Mr Bloom stooped and turned over a piece of paper on the strand. He brought it near his eyes and peered. Letter? No. Can't read. Better go. Better. I'm tired to move. Page of an old copybook. All those holes and pebbles. Who could count them? Never know what you find. Bottle with story of a treasure in it thrown from a wreck. Parcels post. Children always want to throw things in the sea. Trust? Bread cast on the waters. What's this? Bit of stick.
O! Exhausted that female has me. Not so young now. Will she come here tomorrow? Wait for her somewhere for ever. Must come back. Murderers do. Will I?
Mr Bloom with his stick gently vexed the thick sand at his foot. Write a message for her. Might remain. What?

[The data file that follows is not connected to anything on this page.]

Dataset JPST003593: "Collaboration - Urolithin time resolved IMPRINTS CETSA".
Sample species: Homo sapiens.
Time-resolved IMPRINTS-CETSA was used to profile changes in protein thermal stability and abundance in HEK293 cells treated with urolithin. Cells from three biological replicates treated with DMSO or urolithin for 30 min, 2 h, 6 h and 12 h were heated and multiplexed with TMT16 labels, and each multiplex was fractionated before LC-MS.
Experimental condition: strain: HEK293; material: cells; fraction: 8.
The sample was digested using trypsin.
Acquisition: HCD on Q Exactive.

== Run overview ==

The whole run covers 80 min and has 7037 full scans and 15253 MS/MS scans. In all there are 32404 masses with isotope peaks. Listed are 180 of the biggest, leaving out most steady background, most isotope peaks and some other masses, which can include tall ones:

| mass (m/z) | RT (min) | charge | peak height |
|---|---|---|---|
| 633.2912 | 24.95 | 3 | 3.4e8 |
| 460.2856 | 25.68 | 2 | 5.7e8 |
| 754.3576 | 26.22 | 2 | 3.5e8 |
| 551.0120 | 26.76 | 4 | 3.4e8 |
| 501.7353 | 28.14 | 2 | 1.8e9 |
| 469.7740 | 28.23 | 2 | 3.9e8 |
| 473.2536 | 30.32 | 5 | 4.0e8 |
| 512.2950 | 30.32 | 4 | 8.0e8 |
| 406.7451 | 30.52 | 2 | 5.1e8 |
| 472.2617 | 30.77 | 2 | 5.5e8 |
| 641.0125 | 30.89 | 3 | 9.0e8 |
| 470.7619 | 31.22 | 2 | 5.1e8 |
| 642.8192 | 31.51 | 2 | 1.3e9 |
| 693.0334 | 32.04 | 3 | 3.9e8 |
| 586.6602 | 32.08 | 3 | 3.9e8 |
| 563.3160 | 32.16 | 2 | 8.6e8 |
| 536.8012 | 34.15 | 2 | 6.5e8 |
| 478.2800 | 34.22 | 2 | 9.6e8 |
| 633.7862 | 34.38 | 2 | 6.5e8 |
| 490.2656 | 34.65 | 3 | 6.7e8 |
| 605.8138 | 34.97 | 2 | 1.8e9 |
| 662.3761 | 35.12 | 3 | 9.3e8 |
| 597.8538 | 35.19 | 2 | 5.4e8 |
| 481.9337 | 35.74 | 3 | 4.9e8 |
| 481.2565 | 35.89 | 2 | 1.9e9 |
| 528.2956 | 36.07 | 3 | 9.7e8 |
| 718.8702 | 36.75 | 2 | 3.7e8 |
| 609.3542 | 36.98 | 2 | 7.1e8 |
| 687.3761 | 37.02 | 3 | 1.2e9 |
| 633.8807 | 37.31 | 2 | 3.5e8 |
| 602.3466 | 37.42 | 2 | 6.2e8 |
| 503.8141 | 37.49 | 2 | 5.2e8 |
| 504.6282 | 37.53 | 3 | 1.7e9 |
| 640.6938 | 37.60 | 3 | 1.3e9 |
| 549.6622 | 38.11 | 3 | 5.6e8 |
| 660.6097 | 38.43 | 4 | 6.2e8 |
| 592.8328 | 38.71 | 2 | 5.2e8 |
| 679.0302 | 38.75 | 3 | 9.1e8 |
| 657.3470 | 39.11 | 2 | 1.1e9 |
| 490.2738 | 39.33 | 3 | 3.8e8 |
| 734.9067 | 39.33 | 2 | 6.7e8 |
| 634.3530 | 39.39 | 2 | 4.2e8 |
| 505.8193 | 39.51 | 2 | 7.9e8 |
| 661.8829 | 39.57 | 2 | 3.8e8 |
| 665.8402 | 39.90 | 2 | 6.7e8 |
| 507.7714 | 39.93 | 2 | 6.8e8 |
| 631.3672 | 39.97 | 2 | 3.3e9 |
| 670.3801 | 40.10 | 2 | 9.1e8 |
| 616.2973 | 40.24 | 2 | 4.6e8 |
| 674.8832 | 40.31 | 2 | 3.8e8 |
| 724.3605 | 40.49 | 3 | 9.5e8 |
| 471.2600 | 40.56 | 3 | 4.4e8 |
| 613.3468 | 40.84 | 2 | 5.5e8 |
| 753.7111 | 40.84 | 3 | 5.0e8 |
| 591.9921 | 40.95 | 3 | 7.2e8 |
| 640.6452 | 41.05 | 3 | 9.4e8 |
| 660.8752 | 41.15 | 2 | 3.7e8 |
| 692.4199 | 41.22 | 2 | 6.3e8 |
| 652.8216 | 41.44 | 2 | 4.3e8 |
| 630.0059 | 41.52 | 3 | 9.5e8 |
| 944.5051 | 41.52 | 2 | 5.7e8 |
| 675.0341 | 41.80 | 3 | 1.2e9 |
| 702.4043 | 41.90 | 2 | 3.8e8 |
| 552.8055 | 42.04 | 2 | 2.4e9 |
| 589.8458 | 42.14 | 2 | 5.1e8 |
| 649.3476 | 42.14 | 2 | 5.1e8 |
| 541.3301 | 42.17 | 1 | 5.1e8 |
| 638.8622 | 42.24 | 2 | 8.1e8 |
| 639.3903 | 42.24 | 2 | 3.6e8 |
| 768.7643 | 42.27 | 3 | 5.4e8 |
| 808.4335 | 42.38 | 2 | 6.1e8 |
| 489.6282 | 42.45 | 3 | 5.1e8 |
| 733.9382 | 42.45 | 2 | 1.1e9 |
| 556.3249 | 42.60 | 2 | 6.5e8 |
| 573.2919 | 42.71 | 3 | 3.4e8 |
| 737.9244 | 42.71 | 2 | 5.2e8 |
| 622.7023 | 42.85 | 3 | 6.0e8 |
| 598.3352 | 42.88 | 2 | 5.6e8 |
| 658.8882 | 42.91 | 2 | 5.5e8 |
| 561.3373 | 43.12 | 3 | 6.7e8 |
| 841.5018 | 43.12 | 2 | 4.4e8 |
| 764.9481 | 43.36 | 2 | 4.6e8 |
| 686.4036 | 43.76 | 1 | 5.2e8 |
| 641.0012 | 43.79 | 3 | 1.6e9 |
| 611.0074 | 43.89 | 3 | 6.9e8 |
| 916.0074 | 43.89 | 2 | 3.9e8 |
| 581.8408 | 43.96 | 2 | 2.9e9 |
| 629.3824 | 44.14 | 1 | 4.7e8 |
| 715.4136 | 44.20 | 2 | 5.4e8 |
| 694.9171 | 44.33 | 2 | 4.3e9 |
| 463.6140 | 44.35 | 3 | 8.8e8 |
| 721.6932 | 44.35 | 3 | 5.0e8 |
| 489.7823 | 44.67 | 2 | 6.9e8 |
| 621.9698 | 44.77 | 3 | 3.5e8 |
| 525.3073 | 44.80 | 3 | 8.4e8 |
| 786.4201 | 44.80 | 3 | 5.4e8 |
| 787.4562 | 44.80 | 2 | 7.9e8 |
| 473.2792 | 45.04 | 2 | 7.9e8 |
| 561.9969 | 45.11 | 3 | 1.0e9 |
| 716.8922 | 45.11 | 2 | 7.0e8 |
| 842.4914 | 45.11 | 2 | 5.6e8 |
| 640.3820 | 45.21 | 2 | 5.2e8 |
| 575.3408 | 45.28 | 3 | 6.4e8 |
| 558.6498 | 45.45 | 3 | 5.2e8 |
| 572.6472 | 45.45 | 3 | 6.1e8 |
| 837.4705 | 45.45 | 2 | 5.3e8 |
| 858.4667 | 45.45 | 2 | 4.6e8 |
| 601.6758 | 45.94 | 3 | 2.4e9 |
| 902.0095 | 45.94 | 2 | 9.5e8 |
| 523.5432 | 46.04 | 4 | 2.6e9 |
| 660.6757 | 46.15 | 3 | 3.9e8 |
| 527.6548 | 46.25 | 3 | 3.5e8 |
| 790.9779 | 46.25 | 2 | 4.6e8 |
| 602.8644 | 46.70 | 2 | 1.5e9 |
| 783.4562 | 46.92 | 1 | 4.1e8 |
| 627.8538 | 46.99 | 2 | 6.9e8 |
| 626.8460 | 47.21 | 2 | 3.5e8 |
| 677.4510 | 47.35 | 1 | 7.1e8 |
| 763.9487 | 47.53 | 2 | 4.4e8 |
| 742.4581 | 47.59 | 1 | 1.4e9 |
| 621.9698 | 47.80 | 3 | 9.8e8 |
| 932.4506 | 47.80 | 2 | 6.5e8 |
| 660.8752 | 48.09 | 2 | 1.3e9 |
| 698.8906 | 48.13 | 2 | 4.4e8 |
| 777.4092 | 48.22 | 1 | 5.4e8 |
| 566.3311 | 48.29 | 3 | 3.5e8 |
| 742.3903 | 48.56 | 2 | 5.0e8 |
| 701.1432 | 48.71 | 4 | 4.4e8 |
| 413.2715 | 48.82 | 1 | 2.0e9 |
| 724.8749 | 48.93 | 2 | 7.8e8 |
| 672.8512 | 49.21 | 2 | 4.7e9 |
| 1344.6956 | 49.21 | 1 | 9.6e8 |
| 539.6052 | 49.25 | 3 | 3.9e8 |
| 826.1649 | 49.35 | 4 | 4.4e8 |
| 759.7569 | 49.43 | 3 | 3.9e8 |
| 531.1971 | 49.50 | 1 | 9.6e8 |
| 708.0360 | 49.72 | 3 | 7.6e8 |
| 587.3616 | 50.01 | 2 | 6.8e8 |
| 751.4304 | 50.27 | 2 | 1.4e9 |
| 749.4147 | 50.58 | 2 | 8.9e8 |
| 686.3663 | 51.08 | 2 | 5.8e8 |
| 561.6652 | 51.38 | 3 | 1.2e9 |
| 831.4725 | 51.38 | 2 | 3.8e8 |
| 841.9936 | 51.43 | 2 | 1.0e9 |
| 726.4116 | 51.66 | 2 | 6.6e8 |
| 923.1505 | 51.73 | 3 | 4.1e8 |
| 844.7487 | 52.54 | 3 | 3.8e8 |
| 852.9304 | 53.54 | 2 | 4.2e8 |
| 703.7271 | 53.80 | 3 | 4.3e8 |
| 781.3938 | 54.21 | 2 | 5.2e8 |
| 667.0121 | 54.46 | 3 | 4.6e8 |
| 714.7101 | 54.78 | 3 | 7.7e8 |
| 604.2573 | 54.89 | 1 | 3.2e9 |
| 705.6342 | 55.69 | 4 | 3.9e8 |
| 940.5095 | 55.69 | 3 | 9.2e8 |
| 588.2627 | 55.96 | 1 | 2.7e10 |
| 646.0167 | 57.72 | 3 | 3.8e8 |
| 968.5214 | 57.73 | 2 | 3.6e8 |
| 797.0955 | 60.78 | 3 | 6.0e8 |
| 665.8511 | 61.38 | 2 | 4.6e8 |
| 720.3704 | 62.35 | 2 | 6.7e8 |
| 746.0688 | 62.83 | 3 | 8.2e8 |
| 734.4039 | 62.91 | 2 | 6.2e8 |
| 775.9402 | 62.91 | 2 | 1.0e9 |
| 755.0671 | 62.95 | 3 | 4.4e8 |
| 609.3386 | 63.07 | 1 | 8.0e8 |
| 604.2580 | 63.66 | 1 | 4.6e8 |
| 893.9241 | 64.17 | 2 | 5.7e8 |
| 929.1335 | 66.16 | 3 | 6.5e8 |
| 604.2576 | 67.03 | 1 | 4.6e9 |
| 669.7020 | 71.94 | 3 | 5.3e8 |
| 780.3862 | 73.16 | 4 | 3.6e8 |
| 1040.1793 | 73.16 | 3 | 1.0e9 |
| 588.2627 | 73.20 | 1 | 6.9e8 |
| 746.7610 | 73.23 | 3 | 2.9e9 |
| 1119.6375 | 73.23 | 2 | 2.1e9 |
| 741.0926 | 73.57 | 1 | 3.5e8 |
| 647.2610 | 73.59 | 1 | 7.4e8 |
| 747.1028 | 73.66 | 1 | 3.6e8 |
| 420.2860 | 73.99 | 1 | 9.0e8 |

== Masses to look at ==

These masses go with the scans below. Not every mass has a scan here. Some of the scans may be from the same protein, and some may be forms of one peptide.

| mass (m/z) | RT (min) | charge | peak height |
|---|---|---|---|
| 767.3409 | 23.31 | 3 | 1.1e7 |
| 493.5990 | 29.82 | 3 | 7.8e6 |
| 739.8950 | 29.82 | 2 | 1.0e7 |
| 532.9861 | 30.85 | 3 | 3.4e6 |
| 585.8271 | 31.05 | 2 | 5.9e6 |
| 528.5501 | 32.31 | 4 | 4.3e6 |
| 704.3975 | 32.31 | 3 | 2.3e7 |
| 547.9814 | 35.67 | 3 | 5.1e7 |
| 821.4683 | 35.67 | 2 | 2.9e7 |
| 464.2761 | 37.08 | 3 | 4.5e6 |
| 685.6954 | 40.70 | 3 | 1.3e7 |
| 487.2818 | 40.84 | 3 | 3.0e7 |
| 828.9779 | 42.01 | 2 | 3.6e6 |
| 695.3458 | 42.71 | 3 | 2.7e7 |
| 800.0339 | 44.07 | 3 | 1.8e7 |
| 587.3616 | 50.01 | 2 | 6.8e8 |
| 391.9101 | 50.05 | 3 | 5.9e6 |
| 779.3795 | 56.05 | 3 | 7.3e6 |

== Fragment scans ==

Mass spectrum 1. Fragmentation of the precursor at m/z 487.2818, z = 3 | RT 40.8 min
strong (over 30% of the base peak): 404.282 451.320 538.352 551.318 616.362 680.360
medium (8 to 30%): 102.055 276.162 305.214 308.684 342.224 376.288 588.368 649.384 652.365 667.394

Some flatfoot tramp on it in the morning. Useless. Washed away. Tide comes here a pool near her feet. Bend, see my face there, dark mirror, breathe on it, stirs. All these rocks with lines and scars and letters. O, those transparent! Besides they don't know. What is the meaning of that other world. I called you naughty boy because I do not like.
No room. Let it go.
Mr Bloom effaced the letters with his slow boot. Hopeless thing sand. Nothing grows in it. All fades. No fear of big vessels coming up here. Except Guinness's barges. Round the Kish in eighty days. Done half by design.
He flung his wooden pen away. The stick fell in silted sand, stuck. Now if you were trying to do that for a week on end you couldn't. Chance. We'll never meet again. But it was lovely. Goodbye, dear. Thanks. Made me feel so young.
Happy Bloomsday once again to my mountain flowers.